I’ve felt a bit mentally off balance this week, which I guess is because of stretching more in social life than usually. This morning I began to ponder that another thing has been that I haven’t had as much mindful time as I would prefer to. Therefore I decided to dedicate some time in the morning for meditation.
My key realization is that although physical exercise is important and is often times prioritized, how many of us prioritize mental training? Both are equally important, and at best they are the same.
Personally I had forgotten this lesson and happily spent twenty minutes of my precious morning time to meditate and it was worth every second and more.
“You should sit in meditation for twenty minutes every day — unless you’re too busy. Then you should sit for an hour.” -Zen proverb
This Zen Proverb is so true! Often when we are the most hurried we forget the most important thing.
In life there is no excess: there is no hurry, or too much or too little. Our perception is merely off and that’s why we should find the inner balance again through sitting still with our minds and letting go of the thoughts.
Interesting point about us that either can think what we feel, or then change our thinking and then feel what we think. I realized this today morning while listening to Evolve Your Brain: The Science of Changing Your Mind by Joe Dispenza.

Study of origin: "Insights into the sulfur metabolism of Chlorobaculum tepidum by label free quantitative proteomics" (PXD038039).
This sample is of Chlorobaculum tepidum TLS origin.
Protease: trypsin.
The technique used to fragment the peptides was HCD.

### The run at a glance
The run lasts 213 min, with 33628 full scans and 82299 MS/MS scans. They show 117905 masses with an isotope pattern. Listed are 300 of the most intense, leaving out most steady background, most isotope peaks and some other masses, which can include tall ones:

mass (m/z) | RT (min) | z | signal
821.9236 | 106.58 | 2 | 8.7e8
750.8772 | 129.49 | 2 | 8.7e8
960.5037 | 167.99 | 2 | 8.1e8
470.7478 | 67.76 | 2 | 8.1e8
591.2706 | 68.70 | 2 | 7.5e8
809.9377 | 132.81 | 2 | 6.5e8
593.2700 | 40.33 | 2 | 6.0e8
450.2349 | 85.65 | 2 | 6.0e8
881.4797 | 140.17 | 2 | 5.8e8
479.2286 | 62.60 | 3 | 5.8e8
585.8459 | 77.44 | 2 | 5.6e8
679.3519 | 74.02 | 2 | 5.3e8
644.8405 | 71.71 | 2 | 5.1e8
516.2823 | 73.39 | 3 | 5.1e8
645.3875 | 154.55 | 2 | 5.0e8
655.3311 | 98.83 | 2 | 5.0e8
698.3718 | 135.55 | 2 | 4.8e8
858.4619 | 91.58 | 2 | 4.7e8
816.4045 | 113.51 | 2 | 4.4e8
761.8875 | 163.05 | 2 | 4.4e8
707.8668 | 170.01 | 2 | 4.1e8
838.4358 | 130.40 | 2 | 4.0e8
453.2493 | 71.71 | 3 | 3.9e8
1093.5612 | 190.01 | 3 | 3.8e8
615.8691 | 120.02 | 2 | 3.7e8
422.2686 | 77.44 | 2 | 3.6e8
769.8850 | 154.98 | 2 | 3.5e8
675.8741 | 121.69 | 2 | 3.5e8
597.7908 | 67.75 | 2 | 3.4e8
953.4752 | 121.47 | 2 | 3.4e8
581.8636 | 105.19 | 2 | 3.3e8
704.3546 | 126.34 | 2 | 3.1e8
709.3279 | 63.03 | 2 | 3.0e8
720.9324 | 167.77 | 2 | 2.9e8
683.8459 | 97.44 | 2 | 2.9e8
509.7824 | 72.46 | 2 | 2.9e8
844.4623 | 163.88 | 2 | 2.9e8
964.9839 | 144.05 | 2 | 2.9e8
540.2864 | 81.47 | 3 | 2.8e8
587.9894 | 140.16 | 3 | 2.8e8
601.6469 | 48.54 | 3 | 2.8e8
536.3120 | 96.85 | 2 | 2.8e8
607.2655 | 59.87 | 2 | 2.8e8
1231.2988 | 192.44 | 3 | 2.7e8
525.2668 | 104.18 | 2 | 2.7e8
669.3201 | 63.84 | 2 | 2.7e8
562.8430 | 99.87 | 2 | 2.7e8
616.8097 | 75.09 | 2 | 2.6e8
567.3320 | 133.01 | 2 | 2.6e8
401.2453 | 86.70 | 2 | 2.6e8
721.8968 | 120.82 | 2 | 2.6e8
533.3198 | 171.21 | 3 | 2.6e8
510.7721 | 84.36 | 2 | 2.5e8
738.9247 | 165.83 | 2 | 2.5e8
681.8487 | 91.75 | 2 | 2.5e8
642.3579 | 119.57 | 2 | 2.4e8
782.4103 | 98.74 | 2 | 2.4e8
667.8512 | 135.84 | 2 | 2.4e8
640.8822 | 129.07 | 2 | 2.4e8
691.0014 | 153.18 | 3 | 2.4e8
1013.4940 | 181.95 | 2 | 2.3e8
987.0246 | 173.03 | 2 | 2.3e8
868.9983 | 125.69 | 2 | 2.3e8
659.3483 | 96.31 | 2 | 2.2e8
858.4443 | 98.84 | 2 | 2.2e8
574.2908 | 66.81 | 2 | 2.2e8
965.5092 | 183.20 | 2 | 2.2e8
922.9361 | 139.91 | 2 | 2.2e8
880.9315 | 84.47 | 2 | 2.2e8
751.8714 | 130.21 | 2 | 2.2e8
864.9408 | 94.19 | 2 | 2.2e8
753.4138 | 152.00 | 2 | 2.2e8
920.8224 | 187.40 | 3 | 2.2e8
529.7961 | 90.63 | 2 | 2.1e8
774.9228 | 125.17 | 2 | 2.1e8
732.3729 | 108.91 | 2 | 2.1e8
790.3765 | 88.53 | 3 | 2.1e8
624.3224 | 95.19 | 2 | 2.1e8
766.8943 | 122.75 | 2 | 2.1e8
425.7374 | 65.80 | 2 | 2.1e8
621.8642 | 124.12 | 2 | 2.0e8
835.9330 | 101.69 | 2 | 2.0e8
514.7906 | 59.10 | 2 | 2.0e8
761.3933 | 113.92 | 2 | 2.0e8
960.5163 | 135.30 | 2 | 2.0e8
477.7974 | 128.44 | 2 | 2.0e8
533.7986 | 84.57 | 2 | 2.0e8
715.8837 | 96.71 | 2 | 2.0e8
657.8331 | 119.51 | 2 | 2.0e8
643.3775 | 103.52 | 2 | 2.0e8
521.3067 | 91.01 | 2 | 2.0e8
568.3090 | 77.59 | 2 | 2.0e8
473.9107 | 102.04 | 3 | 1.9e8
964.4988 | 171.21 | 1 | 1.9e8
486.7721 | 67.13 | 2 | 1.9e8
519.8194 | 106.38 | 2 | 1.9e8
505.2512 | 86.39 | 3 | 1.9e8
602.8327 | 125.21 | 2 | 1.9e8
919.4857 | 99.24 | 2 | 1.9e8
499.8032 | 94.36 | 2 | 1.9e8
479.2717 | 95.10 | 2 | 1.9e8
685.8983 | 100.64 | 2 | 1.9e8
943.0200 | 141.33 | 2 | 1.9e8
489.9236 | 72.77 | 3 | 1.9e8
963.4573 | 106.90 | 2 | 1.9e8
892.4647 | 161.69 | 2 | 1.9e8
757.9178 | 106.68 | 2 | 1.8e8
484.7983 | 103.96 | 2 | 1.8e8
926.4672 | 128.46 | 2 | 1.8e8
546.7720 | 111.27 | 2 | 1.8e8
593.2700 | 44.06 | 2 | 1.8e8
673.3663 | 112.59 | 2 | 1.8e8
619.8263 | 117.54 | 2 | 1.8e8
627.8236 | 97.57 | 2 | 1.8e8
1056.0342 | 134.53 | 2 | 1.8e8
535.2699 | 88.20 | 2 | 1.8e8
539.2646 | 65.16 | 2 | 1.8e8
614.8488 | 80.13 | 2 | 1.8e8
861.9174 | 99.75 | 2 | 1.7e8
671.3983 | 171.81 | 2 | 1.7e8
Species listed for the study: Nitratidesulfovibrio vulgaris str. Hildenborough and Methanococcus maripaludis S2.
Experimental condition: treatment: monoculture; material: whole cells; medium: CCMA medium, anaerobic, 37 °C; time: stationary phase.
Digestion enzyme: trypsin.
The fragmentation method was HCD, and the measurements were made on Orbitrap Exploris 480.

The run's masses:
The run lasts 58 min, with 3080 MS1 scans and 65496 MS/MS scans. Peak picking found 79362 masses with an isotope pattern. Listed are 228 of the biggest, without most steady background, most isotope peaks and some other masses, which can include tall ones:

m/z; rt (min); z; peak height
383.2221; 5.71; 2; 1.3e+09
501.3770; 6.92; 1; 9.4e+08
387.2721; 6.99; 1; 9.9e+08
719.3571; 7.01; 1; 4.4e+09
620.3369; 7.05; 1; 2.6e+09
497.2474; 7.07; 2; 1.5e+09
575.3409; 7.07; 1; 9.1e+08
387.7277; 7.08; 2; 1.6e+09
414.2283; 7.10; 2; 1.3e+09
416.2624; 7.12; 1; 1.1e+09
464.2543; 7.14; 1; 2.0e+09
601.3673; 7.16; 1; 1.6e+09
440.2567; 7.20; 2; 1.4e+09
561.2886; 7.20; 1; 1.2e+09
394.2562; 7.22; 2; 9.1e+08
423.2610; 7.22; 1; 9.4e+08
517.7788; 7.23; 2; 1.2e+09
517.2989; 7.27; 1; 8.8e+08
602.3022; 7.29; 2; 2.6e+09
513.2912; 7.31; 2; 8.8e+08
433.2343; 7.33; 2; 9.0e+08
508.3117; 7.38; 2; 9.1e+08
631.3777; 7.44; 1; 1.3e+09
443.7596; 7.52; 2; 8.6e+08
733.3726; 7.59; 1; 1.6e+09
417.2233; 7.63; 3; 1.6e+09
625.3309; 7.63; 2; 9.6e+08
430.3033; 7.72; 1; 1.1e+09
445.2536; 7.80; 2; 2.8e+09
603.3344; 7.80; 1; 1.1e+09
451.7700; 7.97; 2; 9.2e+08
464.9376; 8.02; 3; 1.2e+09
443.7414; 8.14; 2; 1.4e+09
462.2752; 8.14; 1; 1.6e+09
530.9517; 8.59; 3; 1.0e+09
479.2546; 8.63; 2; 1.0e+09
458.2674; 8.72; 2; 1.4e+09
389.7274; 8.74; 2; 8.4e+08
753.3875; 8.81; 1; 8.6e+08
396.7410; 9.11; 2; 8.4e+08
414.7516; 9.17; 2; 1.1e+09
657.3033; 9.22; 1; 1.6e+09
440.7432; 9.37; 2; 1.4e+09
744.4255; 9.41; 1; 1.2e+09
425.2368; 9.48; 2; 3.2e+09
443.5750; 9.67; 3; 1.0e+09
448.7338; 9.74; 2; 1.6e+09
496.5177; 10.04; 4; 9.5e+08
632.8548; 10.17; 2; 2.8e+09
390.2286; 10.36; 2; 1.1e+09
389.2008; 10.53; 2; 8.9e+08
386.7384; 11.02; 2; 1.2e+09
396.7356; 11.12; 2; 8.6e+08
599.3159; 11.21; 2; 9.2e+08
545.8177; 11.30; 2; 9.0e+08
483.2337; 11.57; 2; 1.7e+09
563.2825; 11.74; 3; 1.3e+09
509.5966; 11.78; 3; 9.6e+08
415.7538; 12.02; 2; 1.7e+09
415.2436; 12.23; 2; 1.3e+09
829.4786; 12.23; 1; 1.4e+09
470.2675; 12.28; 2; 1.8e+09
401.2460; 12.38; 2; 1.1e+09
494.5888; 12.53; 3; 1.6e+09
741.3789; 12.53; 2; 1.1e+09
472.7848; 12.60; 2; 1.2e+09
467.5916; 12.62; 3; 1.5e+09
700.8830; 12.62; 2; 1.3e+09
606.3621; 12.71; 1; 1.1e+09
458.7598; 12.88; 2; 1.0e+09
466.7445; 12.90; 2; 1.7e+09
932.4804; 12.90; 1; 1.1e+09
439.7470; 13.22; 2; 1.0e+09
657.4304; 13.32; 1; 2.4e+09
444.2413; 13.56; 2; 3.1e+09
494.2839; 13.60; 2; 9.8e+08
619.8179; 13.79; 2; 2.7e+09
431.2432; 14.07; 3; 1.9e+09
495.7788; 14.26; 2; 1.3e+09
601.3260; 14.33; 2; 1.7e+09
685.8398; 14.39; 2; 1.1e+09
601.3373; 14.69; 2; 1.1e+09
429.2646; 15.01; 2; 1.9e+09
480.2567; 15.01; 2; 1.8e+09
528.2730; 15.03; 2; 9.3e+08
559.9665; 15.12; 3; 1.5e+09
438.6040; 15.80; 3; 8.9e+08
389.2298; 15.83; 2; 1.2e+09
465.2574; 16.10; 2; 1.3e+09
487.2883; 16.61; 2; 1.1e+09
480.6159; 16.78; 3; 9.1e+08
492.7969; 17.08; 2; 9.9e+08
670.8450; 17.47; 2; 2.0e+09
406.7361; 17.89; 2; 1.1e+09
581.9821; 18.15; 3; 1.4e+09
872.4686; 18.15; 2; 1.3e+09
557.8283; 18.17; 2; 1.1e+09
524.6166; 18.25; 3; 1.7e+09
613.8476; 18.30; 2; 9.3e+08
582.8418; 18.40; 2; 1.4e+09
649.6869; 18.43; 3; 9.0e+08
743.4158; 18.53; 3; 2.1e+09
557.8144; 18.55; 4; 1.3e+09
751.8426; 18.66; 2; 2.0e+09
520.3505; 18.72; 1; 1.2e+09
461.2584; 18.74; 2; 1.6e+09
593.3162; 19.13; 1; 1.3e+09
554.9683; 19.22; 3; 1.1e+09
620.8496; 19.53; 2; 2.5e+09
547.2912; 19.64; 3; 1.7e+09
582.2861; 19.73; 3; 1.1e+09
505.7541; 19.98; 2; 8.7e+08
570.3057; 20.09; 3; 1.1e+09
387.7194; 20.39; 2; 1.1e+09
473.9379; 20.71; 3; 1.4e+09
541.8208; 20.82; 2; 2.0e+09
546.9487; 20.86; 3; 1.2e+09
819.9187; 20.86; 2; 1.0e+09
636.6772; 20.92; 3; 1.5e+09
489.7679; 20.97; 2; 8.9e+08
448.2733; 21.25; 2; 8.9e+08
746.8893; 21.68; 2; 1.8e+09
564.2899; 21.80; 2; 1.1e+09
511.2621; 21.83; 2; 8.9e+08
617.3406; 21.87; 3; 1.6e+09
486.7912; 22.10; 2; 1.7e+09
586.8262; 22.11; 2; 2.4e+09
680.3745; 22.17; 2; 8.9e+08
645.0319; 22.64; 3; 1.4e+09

What you think frequently is what you get used to and what will you gravitate towards. Our brain generates emotions which are in fact chemical mixes and then our brain likes to maintain homeostasis – a familiar mix of chemicals all the time. If this gets disrupted, our consciousness gets signals to restore the balance in form of cravings, wants and annoyances for example.
Considering the difficulty of changing emotional life, it does take a long time. Yet it appears we have no choice.
As I understood it, the cells in our brains we decay and degenerate if nothing new happens: new experiences of learning. Repeating the same is the way for destruction when we are talking about cells.
This biology seems to support the idea of continuous growth and openness to experience 🙂
What I love about Buddhist philosophy is the thought of building incredible goodwill.
Aristotles had similar ideas: if everybody would compete in virtue, we all would get the best of everything.
Whatever it is virtue of ancient Greece, or the good deeds of Buddhism or any other culture I am fascinated by the human desire to be good.
Good and bad in the end have the same potential. However, what I think is right: when we feel accepted, contributing and fulfilling life, we naturally want to be good towards others as well. We have the need to share.
The thing about Buddhist philosophy is, to train the mind to let go of most of things and then sort of delay the gratification indefinitely. Well delay might be wrong choice of words, since it also involves enjoying what is in the present, enjoying to like the simple things that are present in life.
Equipped with a mind that has few wants and all the needs fulfilled, is a happy mind. And happy mind wants to share and see others prosper as well. That kind of mind seeks to fulfill the needs of others to the best of their ability.
All the good in life does in the end happens when we live through the virtues and build a solid goodwill balance.